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Time capsule, 130 years old, dug up under Confederate statue opened in Virginia

The time capsule buried at an upended monument of Confederate General Robert E Lee over 130 years ago was dug up this week in Richmond, Virginia after crews searching for the treasure found a different box earlier this month.

Conservators opened the cooper box containing Minie balls (Civil War bullets) as well as coins, books and other documents on Tuesday.

The 36-pound discovery was uncovered in a pool of water Monday, but its contents were in surprisingly good condition, the Washington Post reported. The time capsule was found in the northeast corner of the area where the confederate monument once stood, and was apparently buried in 1887, according to newspapers at the time.

Virginia Governor Ralph Northam shared photos of X-rays from inside the time capsule on Monday, sharing that it would be opened the following day.

‘X-rays give a first look inside the time capsule: Experts believe there may be coins, books, buttons, and even ammunition from the Civil War,’ he wrote.

A smaller time capsule had been found earlier this month and was opened last week, but turned out to be an unofficial memorial left behind by men who designed and built parts of the statue.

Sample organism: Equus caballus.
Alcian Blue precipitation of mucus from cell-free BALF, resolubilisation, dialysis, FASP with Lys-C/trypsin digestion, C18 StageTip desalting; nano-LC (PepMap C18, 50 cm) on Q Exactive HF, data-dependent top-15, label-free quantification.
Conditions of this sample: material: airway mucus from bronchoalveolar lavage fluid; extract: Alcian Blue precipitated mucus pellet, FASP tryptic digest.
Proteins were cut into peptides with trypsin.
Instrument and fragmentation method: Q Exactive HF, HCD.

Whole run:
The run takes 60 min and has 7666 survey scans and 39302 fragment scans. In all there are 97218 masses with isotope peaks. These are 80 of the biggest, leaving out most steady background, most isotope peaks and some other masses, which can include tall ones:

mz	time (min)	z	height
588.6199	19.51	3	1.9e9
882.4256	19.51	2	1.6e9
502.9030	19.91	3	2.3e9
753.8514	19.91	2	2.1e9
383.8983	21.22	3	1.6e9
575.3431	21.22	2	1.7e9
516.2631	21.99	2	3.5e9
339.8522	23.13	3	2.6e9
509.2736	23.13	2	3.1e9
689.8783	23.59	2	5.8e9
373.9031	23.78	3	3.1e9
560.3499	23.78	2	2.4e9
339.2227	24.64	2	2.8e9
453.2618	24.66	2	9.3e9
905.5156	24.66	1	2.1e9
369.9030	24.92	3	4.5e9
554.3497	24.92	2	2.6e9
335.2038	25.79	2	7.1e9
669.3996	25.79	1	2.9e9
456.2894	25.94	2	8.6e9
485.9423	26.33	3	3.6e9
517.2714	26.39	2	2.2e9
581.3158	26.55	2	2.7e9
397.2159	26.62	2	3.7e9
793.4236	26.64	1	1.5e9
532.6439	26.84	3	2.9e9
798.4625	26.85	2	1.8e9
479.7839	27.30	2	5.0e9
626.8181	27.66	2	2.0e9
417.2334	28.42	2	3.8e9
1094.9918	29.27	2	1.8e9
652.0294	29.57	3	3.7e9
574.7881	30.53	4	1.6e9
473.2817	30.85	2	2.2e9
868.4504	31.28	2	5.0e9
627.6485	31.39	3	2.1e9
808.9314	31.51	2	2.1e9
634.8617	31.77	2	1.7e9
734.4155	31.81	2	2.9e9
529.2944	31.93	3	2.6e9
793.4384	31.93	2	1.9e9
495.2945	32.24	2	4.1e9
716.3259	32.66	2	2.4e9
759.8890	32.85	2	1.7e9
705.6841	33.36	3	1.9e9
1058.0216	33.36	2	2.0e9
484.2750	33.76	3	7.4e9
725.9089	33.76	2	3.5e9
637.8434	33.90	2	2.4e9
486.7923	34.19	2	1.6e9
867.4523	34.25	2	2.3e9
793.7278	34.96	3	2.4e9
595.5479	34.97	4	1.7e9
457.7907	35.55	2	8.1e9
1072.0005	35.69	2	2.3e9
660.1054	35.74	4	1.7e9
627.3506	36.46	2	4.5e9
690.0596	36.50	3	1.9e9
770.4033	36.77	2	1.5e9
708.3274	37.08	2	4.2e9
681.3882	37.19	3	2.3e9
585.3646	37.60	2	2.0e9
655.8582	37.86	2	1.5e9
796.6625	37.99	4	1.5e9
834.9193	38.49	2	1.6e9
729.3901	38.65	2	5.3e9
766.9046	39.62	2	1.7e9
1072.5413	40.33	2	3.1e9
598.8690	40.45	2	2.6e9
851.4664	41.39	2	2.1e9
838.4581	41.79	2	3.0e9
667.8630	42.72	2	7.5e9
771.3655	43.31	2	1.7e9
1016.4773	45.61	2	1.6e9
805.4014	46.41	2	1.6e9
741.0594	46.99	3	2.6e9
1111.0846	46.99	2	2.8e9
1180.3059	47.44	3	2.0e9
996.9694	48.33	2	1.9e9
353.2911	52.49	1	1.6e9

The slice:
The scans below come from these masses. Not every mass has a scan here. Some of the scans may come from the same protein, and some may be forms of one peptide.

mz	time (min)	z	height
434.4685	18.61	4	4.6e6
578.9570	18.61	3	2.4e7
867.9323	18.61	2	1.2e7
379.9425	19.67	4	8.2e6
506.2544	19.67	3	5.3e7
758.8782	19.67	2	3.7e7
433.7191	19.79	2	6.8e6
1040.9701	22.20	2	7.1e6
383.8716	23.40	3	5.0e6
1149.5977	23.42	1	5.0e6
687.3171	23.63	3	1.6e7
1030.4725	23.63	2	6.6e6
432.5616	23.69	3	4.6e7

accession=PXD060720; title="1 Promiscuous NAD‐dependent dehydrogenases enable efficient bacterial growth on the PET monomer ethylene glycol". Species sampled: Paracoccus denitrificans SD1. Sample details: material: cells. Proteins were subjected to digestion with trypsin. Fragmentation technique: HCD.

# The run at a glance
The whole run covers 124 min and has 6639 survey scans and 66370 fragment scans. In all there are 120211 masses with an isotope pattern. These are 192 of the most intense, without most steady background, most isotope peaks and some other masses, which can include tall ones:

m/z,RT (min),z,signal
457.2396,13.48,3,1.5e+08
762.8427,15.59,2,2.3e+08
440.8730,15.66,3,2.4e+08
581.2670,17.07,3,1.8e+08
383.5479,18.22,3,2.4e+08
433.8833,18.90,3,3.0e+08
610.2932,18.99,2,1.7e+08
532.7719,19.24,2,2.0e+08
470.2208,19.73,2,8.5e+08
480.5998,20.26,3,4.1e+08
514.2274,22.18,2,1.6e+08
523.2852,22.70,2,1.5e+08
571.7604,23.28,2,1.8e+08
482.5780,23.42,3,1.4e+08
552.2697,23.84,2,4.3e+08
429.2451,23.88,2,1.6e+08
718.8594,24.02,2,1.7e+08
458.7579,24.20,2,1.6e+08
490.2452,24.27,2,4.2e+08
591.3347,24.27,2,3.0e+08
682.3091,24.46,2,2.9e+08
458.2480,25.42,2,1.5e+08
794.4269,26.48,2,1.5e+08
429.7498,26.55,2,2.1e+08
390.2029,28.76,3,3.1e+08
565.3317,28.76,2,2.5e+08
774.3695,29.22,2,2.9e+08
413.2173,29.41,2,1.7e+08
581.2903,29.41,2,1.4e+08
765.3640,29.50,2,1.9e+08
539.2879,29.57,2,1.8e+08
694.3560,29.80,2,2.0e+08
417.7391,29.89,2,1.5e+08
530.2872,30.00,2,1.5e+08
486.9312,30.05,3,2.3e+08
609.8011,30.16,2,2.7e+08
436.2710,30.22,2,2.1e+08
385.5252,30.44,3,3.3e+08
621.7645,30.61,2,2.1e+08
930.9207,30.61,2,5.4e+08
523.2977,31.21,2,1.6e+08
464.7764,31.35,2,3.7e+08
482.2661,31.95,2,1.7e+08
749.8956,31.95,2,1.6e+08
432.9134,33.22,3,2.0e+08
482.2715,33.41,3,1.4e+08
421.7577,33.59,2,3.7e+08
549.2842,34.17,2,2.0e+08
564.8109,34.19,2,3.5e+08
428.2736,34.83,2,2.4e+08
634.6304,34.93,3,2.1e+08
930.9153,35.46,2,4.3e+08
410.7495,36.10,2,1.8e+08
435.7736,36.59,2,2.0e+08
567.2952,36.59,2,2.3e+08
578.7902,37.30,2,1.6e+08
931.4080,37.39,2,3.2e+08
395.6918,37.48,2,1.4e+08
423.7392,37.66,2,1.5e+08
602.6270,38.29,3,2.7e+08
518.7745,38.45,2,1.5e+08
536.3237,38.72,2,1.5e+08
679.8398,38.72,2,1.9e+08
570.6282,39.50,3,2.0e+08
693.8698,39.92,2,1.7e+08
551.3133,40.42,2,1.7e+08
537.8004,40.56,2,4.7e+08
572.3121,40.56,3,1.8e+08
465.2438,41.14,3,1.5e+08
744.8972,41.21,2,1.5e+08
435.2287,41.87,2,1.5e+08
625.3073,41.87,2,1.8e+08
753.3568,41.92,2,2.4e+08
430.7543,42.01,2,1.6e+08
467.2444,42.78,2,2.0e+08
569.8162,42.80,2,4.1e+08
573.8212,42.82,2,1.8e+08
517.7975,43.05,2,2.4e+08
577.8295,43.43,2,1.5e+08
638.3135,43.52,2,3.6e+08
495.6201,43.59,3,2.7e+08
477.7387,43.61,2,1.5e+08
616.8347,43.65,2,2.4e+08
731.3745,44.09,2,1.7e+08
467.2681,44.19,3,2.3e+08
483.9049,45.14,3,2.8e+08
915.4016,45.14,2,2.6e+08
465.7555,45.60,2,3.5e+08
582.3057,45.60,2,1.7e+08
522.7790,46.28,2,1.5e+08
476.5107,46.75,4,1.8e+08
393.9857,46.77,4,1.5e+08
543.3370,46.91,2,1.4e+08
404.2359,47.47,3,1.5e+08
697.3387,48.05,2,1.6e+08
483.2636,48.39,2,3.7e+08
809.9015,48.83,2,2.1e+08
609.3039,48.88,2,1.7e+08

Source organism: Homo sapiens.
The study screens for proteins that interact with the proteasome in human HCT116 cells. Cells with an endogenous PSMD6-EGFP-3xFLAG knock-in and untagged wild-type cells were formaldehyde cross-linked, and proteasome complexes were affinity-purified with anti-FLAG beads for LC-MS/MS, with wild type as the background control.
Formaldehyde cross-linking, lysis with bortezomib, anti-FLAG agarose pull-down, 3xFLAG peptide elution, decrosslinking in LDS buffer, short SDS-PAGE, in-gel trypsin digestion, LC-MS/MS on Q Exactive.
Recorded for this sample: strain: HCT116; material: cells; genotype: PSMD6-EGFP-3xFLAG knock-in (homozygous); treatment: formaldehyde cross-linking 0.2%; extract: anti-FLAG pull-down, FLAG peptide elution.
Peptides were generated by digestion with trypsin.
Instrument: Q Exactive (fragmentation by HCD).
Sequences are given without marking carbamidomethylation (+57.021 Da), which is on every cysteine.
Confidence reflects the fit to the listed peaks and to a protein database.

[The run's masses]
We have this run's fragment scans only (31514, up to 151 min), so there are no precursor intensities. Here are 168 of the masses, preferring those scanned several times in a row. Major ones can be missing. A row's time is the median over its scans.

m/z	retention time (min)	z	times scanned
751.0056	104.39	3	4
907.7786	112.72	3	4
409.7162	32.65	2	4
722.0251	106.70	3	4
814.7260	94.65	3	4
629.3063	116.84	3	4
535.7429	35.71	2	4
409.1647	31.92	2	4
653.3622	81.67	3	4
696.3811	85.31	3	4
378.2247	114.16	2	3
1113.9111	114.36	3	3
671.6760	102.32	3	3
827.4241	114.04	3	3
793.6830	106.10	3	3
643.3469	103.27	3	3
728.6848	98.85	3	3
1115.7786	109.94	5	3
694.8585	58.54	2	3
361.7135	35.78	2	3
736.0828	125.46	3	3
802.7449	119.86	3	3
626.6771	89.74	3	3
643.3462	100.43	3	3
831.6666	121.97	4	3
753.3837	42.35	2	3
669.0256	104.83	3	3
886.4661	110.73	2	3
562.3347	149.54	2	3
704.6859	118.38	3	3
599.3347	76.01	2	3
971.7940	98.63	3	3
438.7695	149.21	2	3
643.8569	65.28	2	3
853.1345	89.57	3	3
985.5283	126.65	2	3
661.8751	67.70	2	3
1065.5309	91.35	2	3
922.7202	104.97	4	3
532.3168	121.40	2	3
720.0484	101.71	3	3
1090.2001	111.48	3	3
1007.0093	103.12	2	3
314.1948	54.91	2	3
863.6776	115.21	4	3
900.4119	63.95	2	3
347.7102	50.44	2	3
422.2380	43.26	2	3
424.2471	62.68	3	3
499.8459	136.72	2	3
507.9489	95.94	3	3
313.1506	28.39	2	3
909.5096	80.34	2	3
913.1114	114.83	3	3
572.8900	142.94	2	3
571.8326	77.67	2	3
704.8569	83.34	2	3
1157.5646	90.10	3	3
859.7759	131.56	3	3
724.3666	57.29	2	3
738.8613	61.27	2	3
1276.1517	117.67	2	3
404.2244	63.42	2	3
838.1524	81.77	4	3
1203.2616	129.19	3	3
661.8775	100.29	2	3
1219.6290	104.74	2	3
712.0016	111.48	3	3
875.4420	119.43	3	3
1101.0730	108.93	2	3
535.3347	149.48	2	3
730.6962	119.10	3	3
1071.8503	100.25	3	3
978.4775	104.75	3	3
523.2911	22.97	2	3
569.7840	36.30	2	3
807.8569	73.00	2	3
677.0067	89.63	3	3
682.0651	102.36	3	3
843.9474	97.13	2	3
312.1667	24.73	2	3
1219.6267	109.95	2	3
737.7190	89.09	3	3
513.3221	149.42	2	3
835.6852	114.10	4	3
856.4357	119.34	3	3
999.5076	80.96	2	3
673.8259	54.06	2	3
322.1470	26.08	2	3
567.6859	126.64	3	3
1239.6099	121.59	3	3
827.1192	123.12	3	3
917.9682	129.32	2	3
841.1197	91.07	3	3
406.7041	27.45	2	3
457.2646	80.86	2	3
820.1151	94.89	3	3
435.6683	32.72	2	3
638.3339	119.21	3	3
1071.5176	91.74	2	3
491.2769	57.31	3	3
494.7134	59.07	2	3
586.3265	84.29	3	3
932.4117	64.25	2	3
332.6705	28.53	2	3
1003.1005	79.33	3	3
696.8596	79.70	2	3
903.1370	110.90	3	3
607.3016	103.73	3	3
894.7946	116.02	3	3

Conservator Kate Ridgway opened both capsules, telling reporters the second, larger box was ‘in much better shape than we expected. We thought everything would be soup and it’s not soup, so that’s great.’

The constitution and bylines of the Lee Camp for Confederate veterans was one of the first books to be removed from the time capsule. There are believed to be about 60 items contributed by members of the community to the time capsule.

It’s also believed that left in the time capsule was an extremely rare photograph of President Abraham Lincoln in his casket.

It wasn’t clear Tuesday whether the image existed, though another image printed in Harper’s Weekly in 1865 depicting a figure over Lincoln’s grave was uncovered.

Conservators cut off one side of the box in order to remove the tight mount of artifacts inside the box. They found a Masonic book, a small Bible with an 1883 dime stuck to the cover, a directory of Richmond merchants and manufactures and a Richmond city guide from 1881.

The statue of Lee was taken down in September, after Governor Northam condemned it as a racist symbol. While the statue was removed, its 40-foot granite pedestal was left behind, and later became covered in graffiti during protests against racial inequality in 2020.

The pedestal will be removed this month.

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